Growing old gracefully is not easy - GulfToday

Growing old gracefully is not easy

Birjees Hussain

She has more than 10 years of experience in writing articles on a range of topics including health, beauty, lifestyle, finance, management and Quality Management.

She has more than 10 years of experience in writing articles on a range of topics including health, beauty, lifestyle, finance, management and Quality Management.


The photo has been used for illustrative purpose.

Age may be just a number but in many ways how you feel about yourself is not only determined by how you physically and emotionally feel but by how others see you. In the 19th century, and before, in the West, people in their 40s and 50s were considered elderly. That’s understandable since, in those days, lifespans were a lot shorter given the conditions in which people lived. So it’s no wonder that those advancing into their 40s and 50s were thought to be old.

But as living conditions improved over the years, people began to live longer. Now, in the West, someone in their 50s, man or woman, is considered still young and vibrant. But in other cultures someone in that same age group is considered old and past their sell-by date. In Korea, for example, even a 40 plus year old lady is considered ready for the heap. I watch a fair number of Korean dramas and a character in their 50s is always the grandparent, or at the very least has children in their late 20s or 30, especially if that character is a female. I agree that if you marry young and have children young your children will most likely be in their 20s and 30s but the point is that most cultures outside of the West never consider alternatives.

Aging is also a sexist experience. Men and women are treated very differently when it comes to their appearances as they age. Generally speaking, a man in his 40s and 50s with grey hair is never really considered old but distinguished. Even his grey hair is considered classy. I remember Richard Gere was always grey? No one ever batted an eyelid when it came to his whiting hair and everyone thought he was one of the most attractive men in Hollywood.

But have you ever seen a grey haired lady get the same label? In fact, not many years ago a lady in the same age range was often referred to as an old maid and people often wondered why she didn’t bother to colour her hair. They thought she looked scruffy, unkempt and slightly crazy as she didn’t seem to be too bothered about her appearance, especially in public. That’s why so many older ladies reached for those off-the-shelf hair colours. But increasingly, especially in the past 2 to 3 years, prominent ladies in their 40s and 50s have decided to publicly embrace their silvery locks. After the COVID lockdowns and the inability to visit salons, many people were unable to go out for touch ups or even buy hair colour easily so they started to let the grey grow out. I suppose they liked what they saw and didn’t give two hoots what other people thought since they weren’t going to see many of them for a while anyway. This has now become a trend in the west where ladies with grey hair are not considered old and grey but trendy and chic.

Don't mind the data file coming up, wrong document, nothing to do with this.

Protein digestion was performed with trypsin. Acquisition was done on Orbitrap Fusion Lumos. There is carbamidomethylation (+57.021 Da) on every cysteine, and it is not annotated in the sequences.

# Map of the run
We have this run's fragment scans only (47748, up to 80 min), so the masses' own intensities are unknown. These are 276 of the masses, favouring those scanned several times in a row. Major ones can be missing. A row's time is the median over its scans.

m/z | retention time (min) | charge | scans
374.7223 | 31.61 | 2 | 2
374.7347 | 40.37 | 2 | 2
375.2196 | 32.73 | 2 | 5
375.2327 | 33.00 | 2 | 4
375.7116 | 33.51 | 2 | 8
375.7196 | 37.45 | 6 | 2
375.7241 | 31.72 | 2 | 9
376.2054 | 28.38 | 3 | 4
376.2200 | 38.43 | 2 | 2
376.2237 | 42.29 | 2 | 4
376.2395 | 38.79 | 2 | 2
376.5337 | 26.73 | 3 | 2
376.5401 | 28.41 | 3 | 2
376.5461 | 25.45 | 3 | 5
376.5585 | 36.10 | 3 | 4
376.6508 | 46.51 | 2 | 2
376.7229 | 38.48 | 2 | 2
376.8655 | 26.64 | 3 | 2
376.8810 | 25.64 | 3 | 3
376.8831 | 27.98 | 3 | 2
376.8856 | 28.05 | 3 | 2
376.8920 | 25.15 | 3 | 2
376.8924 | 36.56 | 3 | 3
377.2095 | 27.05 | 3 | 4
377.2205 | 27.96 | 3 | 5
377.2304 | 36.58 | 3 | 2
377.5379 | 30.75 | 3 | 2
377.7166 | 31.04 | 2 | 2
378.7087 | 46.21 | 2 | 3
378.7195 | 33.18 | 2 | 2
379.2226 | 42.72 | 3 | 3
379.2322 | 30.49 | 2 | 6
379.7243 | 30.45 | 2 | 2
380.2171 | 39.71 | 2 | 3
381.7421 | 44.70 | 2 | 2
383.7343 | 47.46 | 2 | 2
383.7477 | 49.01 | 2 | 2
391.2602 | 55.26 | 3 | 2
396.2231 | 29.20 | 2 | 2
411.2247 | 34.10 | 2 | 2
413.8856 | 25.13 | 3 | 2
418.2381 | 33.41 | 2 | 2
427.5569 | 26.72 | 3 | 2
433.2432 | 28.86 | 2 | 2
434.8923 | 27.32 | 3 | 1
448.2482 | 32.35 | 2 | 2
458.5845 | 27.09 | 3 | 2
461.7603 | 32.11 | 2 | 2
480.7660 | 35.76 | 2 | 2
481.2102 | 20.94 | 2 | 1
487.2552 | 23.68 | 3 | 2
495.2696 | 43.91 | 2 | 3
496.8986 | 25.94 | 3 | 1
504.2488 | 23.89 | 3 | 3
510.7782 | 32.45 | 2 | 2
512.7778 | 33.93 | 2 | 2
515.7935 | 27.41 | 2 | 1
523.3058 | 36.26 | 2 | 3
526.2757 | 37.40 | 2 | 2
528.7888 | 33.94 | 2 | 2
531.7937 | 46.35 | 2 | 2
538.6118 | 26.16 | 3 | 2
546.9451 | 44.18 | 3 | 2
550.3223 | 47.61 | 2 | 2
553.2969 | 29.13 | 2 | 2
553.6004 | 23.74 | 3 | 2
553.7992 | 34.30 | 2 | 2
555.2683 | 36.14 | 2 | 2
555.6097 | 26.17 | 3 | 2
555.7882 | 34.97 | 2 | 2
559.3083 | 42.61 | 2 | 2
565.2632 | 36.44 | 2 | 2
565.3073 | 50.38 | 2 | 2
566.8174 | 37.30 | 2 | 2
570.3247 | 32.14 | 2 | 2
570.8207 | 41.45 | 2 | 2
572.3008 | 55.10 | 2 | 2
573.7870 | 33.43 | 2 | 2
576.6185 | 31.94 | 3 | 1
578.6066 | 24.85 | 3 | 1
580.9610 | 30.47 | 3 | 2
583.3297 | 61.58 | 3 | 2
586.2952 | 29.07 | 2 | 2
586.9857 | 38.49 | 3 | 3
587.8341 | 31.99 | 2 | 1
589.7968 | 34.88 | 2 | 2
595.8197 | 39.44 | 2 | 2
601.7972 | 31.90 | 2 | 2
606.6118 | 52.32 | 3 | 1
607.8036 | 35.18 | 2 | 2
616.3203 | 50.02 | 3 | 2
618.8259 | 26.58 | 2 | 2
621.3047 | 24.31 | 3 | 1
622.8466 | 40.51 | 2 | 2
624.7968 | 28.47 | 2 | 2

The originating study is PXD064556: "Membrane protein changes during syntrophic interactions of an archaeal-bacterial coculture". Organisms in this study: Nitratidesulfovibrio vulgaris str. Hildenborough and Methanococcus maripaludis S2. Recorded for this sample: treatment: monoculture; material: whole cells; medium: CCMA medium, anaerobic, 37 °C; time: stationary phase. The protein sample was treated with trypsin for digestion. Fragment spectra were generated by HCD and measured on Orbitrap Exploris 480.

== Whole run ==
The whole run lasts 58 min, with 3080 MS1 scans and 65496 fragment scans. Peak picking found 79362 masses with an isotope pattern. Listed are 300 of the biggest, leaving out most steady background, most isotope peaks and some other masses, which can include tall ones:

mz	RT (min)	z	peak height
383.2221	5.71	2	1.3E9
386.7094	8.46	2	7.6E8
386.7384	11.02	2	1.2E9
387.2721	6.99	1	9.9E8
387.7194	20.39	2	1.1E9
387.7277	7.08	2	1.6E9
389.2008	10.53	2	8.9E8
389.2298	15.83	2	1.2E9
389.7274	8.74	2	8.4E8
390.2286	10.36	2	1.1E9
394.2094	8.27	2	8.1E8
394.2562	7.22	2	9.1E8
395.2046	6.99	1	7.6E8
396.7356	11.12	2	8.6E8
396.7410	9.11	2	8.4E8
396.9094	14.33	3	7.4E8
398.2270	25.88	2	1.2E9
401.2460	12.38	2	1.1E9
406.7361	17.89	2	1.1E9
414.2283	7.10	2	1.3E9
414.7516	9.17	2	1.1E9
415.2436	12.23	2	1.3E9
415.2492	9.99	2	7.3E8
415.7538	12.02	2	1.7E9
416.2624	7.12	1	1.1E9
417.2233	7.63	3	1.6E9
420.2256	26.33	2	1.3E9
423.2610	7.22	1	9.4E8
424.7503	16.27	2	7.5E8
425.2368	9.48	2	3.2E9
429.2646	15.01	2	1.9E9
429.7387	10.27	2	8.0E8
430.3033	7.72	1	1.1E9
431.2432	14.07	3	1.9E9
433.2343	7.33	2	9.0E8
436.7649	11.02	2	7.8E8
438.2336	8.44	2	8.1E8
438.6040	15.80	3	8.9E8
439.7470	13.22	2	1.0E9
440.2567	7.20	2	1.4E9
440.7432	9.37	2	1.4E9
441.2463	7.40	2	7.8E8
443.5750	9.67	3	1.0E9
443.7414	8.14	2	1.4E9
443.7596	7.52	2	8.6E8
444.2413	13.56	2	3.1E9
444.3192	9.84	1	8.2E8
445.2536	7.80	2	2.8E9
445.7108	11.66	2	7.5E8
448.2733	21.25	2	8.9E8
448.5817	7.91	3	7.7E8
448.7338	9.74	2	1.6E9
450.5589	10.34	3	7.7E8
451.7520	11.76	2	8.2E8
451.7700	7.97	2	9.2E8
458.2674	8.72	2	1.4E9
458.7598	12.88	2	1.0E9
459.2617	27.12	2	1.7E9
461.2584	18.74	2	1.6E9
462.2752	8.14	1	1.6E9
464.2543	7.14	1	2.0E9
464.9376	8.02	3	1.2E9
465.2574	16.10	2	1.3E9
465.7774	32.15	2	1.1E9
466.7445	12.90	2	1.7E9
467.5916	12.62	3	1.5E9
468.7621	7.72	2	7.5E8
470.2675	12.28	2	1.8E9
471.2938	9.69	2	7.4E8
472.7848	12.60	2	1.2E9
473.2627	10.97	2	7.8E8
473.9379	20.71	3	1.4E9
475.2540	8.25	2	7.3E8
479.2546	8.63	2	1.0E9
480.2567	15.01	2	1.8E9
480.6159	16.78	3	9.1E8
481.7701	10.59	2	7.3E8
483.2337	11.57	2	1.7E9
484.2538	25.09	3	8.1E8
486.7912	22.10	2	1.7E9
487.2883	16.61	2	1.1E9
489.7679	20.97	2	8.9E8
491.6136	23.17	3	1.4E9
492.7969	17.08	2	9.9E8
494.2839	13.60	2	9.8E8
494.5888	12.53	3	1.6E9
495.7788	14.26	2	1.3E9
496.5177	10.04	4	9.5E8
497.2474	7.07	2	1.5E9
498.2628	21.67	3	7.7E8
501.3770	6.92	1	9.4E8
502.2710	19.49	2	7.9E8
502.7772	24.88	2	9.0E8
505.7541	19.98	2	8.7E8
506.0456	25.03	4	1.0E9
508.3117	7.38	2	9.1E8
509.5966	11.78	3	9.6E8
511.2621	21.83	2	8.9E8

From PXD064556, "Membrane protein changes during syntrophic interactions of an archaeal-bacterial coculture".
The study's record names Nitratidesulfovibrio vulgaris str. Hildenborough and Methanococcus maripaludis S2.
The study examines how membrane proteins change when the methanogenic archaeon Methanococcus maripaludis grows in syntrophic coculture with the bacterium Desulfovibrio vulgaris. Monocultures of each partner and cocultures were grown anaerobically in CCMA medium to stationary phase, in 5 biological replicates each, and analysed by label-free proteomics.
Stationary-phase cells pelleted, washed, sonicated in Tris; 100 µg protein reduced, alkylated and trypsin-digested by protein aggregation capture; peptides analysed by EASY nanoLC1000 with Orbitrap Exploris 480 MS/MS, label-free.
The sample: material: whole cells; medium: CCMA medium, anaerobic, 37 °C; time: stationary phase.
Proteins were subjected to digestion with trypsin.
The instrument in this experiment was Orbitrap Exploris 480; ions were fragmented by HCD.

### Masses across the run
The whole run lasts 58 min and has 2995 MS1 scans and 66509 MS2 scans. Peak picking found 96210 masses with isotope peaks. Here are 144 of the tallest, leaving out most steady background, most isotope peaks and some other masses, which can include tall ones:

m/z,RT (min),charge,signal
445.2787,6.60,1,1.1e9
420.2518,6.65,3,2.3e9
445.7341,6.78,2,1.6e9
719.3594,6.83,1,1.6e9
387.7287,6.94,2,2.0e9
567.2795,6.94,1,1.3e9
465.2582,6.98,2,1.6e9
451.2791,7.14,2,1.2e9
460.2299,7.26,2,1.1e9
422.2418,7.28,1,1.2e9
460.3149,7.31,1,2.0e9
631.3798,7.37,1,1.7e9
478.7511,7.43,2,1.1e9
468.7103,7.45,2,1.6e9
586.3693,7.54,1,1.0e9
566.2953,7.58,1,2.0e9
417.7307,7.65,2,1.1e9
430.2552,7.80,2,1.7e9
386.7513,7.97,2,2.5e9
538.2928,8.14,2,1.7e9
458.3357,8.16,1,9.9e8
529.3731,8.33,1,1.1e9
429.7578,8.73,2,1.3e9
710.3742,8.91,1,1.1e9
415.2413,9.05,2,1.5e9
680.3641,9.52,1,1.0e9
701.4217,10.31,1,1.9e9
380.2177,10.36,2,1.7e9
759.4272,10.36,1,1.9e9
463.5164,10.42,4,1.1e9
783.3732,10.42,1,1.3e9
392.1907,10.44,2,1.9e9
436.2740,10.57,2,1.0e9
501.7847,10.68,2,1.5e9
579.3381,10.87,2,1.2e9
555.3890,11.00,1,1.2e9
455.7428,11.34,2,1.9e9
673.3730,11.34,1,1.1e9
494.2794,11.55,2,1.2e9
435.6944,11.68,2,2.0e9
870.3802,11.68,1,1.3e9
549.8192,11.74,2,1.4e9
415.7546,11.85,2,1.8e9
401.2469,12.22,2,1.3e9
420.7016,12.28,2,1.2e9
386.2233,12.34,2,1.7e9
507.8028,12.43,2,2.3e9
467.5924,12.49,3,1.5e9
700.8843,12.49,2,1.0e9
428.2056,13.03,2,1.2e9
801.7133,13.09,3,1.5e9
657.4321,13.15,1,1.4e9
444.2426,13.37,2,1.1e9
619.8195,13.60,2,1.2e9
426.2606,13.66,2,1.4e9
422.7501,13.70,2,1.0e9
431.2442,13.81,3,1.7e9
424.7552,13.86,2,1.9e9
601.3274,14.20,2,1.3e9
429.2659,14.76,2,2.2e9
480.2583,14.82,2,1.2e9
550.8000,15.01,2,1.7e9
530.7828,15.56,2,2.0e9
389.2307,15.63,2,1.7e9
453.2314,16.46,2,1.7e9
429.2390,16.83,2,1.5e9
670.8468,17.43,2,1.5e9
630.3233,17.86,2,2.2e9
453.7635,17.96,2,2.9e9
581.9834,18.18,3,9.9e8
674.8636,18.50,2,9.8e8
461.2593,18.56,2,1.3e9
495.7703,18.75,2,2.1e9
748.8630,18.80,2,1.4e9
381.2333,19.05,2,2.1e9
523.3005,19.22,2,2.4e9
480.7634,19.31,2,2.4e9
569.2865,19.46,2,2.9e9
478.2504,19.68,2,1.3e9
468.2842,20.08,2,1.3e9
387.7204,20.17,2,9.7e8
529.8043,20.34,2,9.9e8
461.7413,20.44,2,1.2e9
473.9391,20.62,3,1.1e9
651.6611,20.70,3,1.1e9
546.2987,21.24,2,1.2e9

As the hair grows grey, they begin to think about growing old gracefully. That in itself is an art, you understand. Makeup and clothing styles change in accordance with age as clearly what looks good on a 20 or 30 year old almost certainly will not on a 50 or 60 year old.

That being said, this is really only a western thing. In some cultures growing old gracefully is not the done thing. It is a big no, no. Almost everywhere else in the world, ladies have it especially bad. If they don’t marry by their late 20s maximum, they are too old as parents want teens for their boy who might actually be in his 30s! If she’s in her 40s, there is no hope for her ever marrying or having children easily if she does marry. The man, however, is good to go right up until he’s around 70! He can look as old as he wants because every year that is added to his age means he is established with a house and money, or at least one would think so. For her, she either has to hide her age or risk being left behind with her parents lamenting that they have an old maid on their hands.

She can’t let herself grow old gracefully because, if she does, someone out there, even in a supermarket, will call her aunty or mother as is the custom in many countries outside of the west. No one will call her sister; it will always be aunty or mum. Everyone, especially a lady, should be allowed to grow old with grace and dignity and without being made to feel embarrassed about her appearance because it’s nothing to be embarrassed about but that can only happen in the west.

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